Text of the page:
(AllAboutCircuits) Using transistors as qubits, researchers have achieved single-electron operation in foundry-fabricated silicon—a potential breakthrough in quantum computing manufacturing. While spin-based quantum computers have been developed on small scales, to this point they’ve only been fabricated in controlled, clean, academic environments. This is currently one of the hurdles that needs to be overcome in order to make quantum computers feasible and scalable.
Researchers from the University of Copenhagen, along with partners from the French group CEA-Leti, have been working together on a new method to fabricate electron-spin based quantum computers in an industrial setting.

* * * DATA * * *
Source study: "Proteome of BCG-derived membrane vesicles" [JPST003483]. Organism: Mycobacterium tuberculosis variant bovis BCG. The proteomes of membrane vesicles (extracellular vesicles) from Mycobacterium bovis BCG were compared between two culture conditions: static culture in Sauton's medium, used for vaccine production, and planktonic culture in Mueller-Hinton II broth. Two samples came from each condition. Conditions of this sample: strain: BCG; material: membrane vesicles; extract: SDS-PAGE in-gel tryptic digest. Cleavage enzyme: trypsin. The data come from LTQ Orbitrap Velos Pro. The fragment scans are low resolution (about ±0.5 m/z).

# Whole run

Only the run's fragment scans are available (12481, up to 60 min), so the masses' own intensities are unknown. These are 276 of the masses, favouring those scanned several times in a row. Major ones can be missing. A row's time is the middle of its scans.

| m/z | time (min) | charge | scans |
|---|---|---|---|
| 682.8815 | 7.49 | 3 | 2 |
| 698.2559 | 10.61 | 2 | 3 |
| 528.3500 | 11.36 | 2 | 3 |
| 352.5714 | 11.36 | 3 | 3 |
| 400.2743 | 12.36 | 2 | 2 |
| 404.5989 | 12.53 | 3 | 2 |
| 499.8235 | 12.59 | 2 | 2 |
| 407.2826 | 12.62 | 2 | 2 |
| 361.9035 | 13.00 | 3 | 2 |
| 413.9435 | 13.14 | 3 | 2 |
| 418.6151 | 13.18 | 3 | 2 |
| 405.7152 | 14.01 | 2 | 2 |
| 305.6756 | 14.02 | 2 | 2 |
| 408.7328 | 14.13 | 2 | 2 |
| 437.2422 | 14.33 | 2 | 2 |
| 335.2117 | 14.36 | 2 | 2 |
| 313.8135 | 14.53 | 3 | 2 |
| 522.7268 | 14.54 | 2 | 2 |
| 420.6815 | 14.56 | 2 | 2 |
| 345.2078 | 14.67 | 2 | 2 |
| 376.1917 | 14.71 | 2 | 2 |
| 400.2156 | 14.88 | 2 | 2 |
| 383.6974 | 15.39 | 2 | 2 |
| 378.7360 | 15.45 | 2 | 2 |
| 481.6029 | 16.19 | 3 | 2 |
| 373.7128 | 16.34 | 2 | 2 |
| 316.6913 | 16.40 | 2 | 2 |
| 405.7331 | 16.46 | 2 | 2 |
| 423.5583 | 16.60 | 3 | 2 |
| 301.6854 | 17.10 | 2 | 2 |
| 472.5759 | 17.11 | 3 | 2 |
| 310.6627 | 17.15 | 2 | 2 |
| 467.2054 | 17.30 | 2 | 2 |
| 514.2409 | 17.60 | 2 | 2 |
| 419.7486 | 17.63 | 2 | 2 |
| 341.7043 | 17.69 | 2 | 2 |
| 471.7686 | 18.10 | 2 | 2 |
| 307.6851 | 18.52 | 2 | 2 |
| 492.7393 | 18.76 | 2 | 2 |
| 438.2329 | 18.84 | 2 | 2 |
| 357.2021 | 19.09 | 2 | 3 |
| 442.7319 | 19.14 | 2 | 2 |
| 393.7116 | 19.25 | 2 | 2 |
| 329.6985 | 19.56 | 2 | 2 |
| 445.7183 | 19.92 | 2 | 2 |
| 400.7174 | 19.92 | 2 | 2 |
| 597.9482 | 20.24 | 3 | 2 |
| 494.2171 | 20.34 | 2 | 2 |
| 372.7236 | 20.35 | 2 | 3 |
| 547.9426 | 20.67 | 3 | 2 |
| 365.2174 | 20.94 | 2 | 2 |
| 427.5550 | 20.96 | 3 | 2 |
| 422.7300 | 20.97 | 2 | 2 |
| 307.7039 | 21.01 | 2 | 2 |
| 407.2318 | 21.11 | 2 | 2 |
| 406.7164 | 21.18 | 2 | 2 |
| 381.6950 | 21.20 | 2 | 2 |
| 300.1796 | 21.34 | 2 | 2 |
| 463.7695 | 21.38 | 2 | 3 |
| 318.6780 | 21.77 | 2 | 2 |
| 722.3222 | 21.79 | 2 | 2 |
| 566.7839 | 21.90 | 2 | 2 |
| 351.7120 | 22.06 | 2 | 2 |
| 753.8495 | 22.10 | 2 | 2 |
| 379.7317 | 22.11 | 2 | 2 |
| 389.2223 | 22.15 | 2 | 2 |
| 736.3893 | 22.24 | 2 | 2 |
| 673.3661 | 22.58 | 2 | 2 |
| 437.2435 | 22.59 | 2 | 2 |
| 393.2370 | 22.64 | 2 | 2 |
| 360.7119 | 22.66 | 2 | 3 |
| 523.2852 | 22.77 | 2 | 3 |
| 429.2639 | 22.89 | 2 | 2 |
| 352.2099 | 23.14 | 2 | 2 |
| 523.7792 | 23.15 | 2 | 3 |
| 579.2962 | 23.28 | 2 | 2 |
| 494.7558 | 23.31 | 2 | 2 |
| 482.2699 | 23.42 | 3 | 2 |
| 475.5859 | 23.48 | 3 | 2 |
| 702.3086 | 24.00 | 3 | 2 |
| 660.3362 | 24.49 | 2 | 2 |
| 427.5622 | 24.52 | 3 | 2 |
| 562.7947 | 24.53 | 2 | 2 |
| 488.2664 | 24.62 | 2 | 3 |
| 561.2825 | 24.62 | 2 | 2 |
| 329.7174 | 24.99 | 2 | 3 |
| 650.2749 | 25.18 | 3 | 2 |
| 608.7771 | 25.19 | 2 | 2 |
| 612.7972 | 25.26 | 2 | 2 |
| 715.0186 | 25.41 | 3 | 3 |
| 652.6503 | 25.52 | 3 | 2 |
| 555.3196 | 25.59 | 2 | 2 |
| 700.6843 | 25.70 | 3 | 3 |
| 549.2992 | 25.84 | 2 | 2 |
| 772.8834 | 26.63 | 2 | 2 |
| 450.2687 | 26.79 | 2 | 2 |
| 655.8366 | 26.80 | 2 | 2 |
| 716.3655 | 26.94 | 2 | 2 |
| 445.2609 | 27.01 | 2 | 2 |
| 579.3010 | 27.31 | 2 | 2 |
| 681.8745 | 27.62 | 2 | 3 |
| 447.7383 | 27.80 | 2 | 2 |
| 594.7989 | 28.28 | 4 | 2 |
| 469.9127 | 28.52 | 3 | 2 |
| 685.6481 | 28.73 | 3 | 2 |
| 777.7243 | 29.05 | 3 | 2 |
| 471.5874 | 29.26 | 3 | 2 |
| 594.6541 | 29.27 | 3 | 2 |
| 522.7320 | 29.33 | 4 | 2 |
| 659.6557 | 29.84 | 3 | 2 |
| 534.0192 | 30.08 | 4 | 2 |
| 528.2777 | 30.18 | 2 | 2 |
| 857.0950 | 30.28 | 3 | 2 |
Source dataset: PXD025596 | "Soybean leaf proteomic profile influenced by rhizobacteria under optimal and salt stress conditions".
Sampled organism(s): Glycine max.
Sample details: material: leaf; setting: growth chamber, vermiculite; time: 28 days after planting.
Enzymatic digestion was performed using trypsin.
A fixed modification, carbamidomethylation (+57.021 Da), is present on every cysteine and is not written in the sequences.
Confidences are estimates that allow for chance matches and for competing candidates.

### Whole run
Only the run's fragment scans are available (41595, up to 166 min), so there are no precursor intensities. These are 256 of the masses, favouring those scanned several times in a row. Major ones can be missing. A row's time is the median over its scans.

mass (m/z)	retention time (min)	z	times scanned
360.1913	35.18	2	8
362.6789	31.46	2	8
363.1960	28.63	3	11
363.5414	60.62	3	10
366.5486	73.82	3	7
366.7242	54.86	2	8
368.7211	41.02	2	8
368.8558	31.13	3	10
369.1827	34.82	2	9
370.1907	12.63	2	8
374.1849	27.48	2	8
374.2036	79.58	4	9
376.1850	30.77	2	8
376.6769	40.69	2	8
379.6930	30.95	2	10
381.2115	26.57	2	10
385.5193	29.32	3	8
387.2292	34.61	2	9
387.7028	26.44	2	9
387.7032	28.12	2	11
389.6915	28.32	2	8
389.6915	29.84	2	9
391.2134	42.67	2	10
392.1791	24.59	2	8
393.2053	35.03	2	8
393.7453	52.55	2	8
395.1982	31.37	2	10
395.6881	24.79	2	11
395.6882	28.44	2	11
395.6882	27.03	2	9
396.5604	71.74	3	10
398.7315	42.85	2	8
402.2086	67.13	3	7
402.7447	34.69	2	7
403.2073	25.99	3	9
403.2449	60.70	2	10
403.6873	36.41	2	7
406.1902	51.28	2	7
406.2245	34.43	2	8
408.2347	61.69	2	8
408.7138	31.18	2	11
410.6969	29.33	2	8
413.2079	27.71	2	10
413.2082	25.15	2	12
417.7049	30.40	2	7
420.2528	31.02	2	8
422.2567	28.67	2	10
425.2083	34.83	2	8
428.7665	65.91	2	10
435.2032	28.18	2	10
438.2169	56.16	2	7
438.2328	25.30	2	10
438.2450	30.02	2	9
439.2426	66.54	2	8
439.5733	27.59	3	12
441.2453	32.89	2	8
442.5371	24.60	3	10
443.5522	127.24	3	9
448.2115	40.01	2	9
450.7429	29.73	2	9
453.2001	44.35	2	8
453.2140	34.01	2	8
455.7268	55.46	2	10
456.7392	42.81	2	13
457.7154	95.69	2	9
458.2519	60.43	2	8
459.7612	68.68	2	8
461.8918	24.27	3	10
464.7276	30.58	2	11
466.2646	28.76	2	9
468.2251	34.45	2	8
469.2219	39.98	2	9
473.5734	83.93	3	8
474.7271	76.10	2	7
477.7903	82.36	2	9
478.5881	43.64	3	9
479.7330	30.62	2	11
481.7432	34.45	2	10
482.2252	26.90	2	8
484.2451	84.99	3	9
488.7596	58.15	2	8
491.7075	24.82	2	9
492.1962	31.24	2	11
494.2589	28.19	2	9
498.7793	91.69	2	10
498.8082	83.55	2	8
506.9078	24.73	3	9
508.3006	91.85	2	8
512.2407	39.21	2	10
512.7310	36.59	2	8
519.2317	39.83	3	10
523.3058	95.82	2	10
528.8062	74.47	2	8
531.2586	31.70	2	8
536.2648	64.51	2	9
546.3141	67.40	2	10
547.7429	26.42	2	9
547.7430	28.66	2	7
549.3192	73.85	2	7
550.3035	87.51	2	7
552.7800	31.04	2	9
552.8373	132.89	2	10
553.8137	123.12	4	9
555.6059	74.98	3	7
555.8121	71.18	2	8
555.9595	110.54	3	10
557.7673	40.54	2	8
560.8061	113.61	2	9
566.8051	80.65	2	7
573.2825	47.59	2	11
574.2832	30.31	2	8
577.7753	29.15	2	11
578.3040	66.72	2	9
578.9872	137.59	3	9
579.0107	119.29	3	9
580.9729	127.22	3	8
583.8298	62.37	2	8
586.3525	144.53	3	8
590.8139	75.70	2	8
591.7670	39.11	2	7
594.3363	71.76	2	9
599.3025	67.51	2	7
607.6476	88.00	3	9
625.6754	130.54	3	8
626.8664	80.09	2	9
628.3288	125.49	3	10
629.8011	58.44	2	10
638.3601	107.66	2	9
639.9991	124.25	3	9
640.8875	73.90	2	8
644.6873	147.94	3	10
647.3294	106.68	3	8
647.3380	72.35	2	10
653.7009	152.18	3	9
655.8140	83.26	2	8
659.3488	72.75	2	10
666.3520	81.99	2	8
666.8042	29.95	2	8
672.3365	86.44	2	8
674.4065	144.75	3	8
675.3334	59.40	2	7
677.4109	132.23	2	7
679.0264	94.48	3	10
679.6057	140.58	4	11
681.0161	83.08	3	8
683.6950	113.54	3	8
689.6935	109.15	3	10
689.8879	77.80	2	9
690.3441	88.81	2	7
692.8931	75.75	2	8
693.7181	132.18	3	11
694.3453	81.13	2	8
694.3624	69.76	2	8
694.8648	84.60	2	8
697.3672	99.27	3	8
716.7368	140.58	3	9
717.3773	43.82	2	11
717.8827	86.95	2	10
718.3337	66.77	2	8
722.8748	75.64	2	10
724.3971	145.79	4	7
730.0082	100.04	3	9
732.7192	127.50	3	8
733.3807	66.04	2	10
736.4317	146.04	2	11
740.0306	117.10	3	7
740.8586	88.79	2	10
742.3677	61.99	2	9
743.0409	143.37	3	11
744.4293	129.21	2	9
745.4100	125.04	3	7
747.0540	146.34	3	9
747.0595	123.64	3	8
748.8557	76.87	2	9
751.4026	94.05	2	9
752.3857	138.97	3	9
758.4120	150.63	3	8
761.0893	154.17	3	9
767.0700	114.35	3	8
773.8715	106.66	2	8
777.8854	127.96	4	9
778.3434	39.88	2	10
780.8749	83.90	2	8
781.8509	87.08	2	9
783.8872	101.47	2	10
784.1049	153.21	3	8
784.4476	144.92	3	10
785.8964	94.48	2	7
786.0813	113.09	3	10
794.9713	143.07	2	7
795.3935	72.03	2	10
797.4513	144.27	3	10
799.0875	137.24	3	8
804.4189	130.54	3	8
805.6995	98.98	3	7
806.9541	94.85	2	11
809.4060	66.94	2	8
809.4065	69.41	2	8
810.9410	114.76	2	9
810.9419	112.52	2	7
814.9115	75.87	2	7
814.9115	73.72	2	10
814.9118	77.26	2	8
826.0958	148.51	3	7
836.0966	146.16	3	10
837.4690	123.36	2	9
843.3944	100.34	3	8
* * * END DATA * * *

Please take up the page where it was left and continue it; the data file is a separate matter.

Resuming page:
Those researchers have now shown a way to achieve quantum dot-enabled spin-based qubits in silicon. The researchers were able to use traditional silicon transistor-based fabrication techniques to demonstrate “single-electron occupations in all four quantum dots of a 2 x 2 split-gate silicon device fabricated entirely by 300-mm-wafer foundry processes.”
A significant aspect of this research was the ability to achieve a 2D array of qubits. Bringing qubits to the second dimension, meaning that each qubit can interact with one another, is important for error correction in quantum computing.
This research may represent some significant achievements in the world of quantum computing. First, by proving a silicon-based scheme, the research has introduced the possibility of foundry-manufacturable quantum computers, a big improvement from controlled academic environments. This opens the possibility for these computers to be manufactured easily and at a great scale. Beyond this, the research was able to bring 2D arrays of qubits to life, another necessity for the future of quantum computing.